A lot of my clients are organisations that have encountered a lot of change over the last few years – with external factors such as the pandemic and an economic squeeze, or as a result of strategic shifts within the business, re-organisations etc.

What this always means is that people are moved into different teams and their managers inherit a new tribe who they have to look after, nurture, upskill, integrate and ultimately create an environment in which they can succeed. Therefore, there is a lot of pressure put upon those managers as well as the new team members.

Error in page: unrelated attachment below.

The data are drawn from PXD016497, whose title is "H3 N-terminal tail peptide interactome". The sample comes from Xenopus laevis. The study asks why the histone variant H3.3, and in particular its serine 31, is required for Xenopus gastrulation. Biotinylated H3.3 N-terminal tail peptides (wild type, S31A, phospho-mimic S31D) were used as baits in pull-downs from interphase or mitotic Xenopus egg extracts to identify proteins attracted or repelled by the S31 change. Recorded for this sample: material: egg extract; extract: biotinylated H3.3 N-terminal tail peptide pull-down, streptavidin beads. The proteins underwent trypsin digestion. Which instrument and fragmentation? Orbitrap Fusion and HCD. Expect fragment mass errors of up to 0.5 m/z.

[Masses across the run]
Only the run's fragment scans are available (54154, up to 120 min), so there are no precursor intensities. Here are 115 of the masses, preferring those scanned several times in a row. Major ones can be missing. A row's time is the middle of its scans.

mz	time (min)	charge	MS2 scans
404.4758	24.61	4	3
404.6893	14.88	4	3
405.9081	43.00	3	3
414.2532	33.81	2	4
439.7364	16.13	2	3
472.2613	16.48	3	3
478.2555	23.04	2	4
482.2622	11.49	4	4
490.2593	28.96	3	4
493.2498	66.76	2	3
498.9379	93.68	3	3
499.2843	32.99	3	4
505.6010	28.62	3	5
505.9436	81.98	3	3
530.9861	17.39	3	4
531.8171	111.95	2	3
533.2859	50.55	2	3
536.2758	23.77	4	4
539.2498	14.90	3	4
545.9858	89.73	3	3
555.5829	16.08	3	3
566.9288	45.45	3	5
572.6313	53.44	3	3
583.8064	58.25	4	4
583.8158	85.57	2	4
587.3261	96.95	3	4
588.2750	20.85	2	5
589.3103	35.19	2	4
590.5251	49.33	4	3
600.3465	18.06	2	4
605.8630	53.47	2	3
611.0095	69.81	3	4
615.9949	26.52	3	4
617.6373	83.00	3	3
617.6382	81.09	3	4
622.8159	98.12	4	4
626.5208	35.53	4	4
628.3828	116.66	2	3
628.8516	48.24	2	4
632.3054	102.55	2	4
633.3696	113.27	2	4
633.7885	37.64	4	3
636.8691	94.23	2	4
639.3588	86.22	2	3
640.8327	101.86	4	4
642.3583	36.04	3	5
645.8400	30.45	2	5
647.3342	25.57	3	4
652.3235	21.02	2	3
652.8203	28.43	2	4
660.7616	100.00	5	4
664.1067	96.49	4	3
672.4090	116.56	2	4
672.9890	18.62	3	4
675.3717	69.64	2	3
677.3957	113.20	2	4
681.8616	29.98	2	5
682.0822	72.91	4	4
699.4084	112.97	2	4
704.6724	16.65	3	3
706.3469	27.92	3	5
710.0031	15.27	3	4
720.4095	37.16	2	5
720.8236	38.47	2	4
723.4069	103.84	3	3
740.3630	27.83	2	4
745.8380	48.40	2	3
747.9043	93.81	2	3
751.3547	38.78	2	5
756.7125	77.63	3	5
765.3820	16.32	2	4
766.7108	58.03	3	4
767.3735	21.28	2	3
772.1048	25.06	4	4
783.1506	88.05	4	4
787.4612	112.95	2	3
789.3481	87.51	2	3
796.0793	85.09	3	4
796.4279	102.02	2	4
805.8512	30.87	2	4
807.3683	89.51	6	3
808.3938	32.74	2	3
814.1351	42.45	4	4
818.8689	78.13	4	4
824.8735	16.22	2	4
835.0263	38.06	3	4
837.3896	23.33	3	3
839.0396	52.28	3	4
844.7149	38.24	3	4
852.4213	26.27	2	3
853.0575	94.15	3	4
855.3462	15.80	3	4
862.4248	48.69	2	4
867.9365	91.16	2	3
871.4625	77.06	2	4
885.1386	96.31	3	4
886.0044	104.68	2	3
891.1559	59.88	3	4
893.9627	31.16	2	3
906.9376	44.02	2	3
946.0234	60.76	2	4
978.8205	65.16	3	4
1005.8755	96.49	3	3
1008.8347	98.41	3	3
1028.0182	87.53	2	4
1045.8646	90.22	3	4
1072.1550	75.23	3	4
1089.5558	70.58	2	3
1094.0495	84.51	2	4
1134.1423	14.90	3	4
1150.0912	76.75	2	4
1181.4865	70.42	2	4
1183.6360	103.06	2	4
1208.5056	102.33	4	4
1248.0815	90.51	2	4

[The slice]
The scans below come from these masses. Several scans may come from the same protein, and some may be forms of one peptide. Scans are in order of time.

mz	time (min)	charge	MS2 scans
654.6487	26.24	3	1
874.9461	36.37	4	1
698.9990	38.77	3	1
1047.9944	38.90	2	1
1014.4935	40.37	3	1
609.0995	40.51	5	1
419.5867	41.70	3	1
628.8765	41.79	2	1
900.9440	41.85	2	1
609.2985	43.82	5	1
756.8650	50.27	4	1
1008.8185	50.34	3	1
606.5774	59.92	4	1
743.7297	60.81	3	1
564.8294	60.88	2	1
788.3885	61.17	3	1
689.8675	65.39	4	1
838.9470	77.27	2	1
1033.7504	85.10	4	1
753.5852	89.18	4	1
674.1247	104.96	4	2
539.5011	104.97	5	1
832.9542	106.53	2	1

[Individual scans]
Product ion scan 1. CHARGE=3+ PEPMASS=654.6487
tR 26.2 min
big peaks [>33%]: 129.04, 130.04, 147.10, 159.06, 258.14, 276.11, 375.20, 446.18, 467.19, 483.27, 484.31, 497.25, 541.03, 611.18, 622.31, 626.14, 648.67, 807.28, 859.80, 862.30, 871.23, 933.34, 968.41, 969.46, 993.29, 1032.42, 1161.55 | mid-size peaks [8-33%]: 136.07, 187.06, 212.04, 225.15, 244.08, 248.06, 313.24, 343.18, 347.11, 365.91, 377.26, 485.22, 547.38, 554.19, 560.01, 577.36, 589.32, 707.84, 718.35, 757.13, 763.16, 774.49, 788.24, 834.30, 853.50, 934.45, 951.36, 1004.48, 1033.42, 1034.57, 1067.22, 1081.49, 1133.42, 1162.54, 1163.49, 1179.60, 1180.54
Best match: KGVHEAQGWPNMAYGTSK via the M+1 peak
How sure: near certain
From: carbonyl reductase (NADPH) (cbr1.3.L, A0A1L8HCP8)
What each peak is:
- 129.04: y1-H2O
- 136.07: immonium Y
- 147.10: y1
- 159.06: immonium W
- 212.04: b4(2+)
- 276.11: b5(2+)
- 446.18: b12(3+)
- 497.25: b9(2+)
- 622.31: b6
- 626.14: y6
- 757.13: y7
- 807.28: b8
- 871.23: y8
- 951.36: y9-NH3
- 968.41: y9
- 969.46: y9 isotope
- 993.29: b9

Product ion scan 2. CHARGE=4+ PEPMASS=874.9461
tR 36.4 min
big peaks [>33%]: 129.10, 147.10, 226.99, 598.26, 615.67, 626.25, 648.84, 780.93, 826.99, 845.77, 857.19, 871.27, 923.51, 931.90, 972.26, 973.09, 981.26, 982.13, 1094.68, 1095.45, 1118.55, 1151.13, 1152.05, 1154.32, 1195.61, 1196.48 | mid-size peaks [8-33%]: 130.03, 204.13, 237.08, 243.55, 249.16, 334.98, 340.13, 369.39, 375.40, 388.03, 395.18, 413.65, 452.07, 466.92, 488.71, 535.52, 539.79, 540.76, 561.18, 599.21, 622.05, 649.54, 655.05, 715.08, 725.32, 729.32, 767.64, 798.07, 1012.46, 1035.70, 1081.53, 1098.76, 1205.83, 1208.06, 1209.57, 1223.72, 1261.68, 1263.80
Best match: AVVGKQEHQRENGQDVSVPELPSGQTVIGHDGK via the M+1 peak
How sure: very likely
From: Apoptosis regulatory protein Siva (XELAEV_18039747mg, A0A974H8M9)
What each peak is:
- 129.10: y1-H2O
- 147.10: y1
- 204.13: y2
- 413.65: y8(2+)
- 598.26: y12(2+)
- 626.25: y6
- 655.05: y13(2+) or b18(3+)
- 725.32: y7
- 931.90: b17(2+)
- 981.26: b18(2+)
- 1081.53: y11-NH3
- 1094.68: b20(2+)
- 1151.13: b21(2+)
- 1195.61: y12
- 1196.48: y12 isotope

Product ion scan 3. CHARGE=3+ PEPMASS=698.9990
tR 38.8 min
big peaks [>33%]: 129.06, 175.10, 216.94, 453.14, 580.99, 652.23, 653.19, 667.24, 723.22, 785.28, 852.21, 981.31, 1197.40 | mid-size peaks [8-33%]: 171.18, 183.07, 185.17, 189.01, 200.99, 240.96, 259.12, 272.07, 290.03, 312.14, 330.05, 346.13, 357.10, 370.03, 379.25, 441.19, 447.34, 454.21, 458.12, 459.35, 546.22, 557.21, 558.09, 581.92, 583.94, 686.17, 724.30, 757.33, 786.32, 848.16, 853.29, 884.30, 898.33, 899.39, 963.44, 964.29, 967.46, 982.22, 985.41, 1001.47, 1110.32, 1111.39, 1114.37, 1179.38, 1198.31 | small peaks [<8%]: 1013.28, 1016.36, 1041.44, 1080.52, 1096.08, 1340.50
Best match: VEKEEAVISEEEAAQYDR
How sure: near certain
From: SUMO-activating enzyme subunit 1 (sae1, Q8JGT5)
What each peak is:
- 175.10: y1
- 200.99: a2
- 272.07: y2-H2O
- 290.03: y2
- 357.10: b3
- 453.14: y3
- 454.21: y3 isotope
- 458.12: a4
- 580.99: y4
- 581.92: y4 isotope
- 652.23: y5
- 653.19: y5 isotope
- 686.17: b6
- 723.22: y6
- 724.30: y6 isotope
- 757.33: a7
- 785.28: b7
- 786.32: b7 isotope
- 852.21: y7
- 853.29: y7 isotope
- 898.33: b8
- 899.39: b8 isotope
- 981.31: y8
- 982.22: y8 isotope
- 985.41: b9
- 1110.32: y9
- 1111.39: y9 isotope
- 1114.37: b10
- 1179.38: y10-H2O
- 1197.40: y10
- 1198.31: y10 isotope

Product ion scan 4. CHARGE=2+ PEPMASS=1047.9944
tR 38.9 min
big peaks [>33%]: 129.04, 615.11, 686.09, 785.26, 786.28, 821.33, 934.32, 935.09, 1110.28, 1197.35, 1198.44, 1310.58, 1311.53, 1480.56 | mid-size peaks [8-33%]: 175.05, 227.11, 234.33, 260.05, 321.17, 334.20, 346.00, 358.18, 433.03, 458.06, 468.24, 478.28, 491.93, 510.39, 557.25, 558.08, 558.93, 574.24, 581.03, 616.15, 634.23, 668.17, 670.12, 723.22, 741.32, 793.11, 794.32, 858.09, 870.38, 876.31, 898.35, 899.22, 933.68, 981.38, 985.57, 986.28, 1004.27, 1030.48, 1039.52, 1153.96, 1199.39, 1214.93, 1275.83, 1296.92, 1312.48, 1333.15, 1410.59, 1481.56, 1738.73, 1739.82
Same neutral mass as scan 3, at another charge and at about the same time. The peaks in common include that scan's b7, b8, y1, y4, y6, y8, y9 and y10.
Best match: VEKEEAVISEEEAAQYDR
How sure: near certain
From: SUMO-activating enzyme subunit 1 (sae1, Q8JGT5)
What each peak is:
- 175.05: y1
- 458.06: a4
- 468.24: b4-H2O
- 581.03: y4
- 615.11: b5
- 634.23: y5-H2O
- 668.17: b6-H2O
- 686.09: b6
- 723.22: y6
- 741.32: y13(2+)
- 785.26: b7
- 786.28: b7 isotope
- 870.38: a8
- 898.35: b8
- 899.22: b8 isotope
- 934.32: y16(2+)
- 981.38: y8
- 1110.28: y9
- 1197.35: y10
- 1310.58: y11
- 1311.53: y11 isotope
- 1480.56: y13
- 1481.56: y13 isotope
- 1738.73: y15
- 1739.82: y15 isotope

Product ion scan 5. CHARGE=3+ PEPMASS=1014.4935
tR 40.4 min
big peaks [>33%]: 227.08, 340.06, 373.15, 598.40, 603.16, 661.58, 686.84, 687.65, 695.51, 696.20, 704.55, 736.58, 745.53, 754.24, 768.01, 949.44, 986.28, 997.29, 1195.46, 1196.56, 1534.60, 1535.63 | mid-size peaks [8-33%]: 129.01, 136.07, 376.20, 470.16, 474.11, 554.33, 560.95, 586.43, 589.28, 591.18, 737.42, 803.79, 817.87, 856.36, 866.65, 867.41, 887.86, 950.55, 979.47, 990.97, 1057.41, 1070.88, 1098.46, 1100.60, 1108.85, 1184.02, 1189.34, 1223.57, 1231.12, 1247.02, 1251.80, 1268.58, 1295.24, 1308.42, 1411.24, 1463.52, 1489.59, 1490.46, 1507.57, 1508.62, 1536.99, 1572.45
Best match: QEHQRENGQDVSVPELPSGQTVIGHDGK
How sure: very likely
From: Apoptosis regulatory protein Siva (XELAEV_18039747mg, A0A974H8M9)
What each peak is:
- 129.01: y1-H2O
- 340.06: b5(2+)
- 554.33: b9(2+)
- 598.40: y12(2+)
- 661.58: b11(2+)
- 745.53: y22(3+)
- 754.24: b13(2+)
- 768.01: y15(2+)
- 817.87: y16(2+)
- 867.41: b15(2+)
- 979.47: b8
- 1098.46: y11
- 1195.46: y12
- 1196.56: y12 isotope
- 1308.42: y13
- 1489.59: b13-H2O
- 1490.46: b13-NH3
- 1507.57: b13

And often, those managers were reluctant people managers in the first place. They say to me that they would rather just get on with their technical specialism and not have to deal with the flux and uncertainty created by pesky people with their pesky inconsistencies.

Interestingly though, these ‘reluctant managers’ often produce the best results. Because they are working against their preference they need to think things through more – often with a healthier and more open mind – which leads to conscious competence, never quite believing they are any good at this ‘soft, people lark’.

Also, because they don’t particularly covet the limelight, a lot of these inheritors of people are authentically in service of others and willingly give the plaudits to their team.

So, if you are looking for your next excellent people manager, don’t forget to consider those who haven’t put their hand up – you may just unearth a gem.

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